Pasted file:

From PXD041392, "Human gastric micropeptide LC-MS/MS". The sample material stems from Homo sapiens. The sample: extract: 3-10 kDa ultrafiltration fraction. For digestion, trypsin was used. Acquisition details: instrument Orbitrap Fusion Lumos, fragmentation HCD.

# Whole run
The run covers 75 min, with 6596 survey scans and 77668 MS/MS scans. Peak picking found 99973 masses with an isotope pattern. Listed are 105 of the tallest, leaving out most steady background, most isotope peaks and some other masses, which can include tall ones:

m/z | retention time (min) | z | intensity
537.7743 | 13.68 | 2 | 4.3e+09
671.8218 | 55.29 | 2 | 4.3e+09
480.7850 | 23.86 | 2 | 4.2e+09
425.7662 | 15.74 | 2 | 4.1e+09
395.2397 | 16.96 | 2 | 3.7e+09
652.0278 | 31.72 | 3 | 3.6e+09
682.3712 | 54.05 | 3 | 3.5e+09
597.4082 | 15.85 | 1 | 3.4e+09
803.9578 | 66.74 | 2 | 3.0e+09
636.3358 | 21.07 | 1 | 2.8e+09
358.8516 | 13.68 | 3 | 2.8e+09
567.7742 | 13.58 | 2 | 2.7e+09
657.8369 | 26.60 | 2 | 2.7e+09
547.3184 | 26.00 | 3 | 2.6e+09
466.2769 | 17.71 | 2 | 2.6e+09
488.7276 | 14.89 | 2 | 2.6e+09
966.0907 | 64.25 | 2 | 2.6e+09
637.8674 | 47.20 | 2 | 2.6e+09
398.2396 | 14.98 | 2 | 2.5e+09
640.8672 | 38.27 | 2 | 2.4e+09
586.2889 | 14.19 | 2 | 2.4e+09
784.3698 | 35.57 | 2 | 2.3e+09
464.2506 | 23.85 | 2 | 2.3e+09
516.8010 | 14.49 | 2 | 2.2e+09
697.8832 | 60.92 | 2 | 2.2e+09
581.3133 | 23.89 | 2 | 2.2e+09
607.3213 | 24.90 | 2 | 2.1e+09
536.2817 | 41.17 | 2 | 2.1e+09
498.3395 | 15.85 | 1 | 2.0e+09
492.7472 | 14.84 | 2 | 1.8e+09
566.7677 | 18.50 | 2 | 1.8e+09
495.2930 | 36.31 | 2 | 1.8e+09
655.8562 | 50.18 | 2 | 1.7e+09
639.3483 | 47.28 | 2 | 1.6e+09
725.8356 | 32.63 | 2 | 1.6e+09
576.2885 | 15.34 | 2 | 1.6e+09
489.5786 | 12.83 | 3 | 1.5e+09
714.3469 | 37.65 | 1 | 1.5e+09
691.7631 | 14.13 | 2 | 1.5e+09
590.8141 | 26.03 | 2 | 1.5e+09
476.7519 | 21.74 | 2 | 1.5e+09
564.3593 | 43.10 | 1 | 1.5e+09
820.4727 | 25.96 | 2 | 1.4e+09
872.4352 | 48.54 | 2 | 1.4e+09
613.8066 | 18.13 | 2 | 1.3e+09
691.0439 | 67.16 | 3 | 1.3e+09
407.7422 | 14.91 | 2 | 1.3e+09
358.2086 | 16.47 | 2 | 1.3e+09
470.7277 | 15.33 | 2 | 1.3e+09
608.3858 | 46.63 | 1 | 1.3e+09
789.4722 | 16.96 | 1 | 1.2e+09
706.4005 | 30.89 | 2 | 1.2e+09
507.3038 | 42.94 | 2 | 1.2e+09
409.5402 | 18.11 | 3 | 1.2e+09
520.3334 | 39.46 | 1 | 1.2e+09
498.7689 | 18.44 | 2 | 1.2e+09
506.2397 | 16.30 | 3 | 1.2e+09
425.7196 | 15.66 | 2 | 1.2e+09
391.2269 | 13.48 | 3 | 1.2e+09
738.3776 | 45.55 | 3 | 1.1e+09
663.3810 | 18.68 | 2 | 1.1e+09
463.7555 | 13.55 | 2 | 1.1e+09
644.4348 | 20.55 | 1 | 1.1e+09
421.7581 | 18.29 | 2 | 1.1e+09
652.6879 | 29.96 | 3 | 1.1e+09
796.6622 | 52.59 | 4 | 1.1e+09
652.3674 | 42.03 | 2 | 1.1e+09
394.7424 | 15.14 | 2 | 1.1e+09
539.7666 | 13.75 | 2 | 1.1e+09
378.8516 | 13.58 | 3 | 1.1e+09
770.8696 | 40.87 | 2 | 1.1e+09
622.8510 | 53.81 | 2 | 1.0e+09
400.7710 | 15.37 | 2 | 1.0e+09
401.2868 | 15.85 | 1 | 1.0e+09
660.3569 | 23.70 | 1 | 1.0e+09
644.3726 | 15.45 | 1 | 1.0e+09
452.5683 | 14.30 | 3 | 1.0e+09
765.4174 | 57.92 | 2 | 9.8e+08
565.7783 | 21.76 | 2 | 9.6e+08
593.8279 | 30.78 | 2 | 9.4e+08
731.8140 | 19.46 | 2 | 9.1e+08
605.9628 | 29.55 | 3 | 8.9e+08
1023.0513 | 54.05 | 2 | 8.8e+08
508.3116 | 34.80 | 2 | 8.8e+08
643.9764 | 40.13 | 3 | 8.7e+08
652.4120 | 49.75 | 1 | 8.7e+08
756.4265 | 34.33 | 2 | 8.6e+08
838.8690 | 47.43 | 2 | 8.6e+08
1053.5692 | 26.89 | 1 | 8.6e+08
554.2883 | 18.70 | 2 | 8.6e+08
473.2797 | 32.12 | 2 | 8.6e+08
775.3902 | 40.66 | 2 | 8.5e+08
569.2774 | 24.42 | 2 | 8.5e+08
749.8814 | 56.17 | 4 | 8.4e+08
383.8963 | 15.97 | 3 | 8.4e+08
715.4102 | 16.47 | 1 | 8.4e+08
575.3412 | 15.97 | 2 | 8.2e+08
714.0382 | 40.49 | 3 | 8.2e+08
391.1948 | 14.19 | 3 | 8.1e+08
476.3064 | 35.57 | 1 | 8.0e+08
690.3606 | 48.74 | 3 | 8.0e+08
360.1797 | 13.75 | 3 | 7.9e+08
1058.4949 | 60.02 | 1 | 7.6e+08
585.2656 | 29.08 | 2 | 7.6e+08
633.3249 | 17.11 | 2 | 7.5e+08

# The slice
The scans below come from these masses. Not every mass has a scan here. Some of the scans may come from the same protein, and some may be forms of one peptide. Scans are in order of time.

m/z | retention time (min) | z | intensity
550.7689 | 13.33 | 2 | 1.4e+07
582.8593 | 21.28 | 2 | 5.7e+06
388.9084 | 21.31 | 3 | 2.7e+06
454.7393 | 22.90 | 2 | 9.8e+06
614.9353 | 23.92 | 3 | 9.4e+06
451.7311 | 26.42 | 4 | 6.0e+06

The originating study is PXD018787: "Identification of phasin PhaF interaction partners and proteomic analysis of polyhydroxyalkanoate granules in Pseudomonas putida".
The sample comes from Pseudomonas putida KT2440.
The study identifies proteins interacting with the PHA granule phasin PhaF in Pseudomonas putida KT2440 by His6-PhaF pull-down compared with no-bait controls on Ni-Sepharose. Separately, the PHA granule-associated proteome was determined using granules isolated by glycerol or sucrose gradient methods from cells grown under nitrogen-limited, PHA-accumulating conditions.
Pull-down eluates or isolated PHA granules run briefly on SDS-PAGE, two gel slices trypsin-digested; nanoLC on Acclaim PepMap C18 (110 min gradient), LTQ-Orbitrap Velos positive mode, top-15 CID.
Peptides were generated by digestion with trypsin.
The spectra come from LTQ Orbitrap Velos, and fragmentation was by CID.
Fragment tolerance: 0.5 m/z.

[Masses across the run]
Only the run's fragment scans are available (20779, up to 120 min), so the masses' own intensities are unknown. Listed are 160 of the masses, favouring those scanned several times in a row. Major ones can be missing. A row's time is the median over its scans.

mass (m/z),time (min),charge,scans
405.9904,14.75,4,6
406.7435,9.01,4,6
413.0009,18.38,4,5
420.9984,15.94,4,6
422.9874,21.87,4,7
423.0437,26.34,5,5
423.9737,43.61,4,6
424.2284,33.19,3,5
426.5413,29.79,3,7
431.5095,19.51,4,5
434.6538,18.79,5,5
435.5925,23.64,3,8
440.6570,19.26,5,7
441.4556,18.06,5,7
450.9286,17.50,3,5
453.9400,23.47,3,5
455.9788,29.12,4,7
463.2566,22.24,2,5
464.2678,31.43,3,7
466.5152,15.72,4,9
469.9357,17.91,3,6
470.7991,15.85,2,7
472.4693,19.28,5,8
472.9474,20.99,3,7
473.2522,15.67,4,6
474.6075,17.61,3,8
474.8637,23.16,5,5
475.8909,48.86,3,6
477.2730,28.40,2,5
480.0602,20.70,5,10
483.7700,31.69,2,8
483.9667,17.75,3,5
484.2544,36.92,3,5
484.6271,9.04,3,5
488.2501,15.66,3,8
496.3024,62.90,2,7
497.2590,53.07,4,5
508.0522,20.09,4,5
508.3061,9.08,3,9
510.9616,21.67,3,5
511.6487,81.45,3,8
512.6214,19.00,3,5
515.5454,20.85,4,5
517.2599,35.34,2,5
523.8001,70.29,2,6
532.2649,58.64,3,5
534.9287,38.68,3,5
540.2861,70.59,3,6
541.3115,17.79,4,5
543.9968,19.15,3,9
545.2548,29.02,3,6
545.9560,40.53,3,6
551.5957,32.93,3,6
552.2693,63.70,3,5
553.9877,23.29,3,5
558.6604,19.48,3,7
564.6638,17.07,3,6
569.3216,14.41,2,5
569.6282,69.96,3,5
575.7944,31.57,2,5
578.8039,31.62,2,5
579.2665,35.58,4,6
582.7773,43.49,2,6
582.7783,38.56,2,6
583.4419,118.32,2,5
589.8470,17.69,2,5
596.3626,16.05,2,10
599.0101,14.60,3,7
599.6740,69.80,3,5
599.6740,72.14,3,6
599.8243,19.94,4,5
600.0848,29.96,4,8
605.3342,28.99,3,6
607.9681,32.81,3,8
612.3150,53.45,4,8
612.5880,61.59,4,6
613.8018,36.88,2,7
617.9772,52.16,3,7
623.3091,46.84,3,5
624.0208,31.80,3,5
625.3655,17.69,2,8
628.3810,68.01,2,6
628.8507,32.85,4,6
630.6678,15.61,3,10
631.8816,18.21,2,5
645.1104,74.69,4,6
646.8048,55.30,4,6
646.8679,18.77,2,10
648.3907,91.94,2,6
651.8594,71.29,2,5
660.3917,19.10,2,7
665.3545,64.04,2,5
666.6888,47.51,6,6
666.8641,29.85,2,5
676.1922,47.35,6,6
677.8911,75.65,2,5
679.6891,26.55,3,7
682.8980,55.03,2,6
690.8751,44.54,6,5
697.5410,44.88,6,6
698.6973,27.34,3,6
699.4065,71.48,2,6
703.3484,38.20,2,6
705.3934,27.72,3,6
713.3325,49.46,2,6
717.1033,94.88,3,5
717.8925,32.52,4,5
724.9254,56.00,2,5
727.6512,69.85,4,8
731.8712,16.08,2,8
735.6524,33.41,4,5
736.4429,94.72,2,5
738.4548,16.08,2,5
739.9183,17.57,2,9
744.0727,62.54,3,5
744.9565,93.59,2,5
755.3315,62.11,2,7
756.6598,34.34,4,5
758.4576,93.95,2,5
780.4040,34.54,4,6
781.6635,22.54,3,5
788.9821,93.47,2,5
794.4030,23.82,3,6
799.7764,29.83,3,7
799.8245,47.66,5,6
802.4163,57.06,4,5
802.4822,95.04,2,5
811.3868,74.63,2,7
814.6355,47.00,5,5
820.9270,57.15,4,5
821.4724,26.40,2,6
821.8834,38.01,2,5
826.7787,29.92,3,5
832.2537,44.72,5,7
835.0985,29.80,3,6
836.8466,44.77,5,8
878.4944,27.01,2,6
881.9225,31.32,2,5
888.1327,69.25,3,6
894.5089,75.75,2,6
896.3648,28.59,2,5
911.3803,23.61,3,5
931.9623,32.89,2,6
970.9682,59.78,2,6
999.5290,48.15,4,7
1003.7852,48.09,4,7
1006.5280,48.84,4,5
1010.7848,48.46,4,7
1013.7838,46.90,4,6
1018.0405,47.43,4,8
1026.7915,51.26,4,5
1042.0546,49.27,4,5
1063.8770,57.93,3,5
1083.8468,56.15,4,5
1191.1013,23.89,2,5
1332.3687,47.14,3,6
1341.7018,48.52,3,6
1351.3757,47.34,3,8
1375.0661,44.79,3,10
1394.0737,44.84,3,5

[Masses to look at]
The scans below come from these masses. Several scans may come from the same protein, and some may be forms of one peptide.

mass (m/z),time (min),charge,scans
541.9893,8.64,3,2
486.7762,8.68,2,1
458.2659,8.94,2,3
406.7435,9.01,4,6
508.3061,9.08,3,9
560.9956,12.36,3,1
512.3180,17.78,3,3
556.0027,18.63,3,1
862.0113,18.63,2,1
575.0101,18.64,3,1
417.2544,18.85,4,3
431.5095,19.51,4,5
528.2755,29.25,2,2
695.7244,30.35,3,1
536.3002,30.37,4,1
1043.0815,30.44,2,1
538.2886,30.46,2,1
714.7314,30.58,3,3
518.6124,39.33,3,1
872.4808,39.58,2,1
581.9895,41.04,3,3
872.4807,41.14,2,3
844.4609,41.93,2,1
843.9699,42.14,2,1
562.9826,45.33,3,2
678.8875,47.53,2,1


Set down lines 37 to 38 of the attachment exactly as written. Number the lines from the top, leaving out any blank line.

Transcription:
655.8562 | 50.18 | 2 | 1.7e+09
639.3483 | 47.28 | 2 | 1.6e+09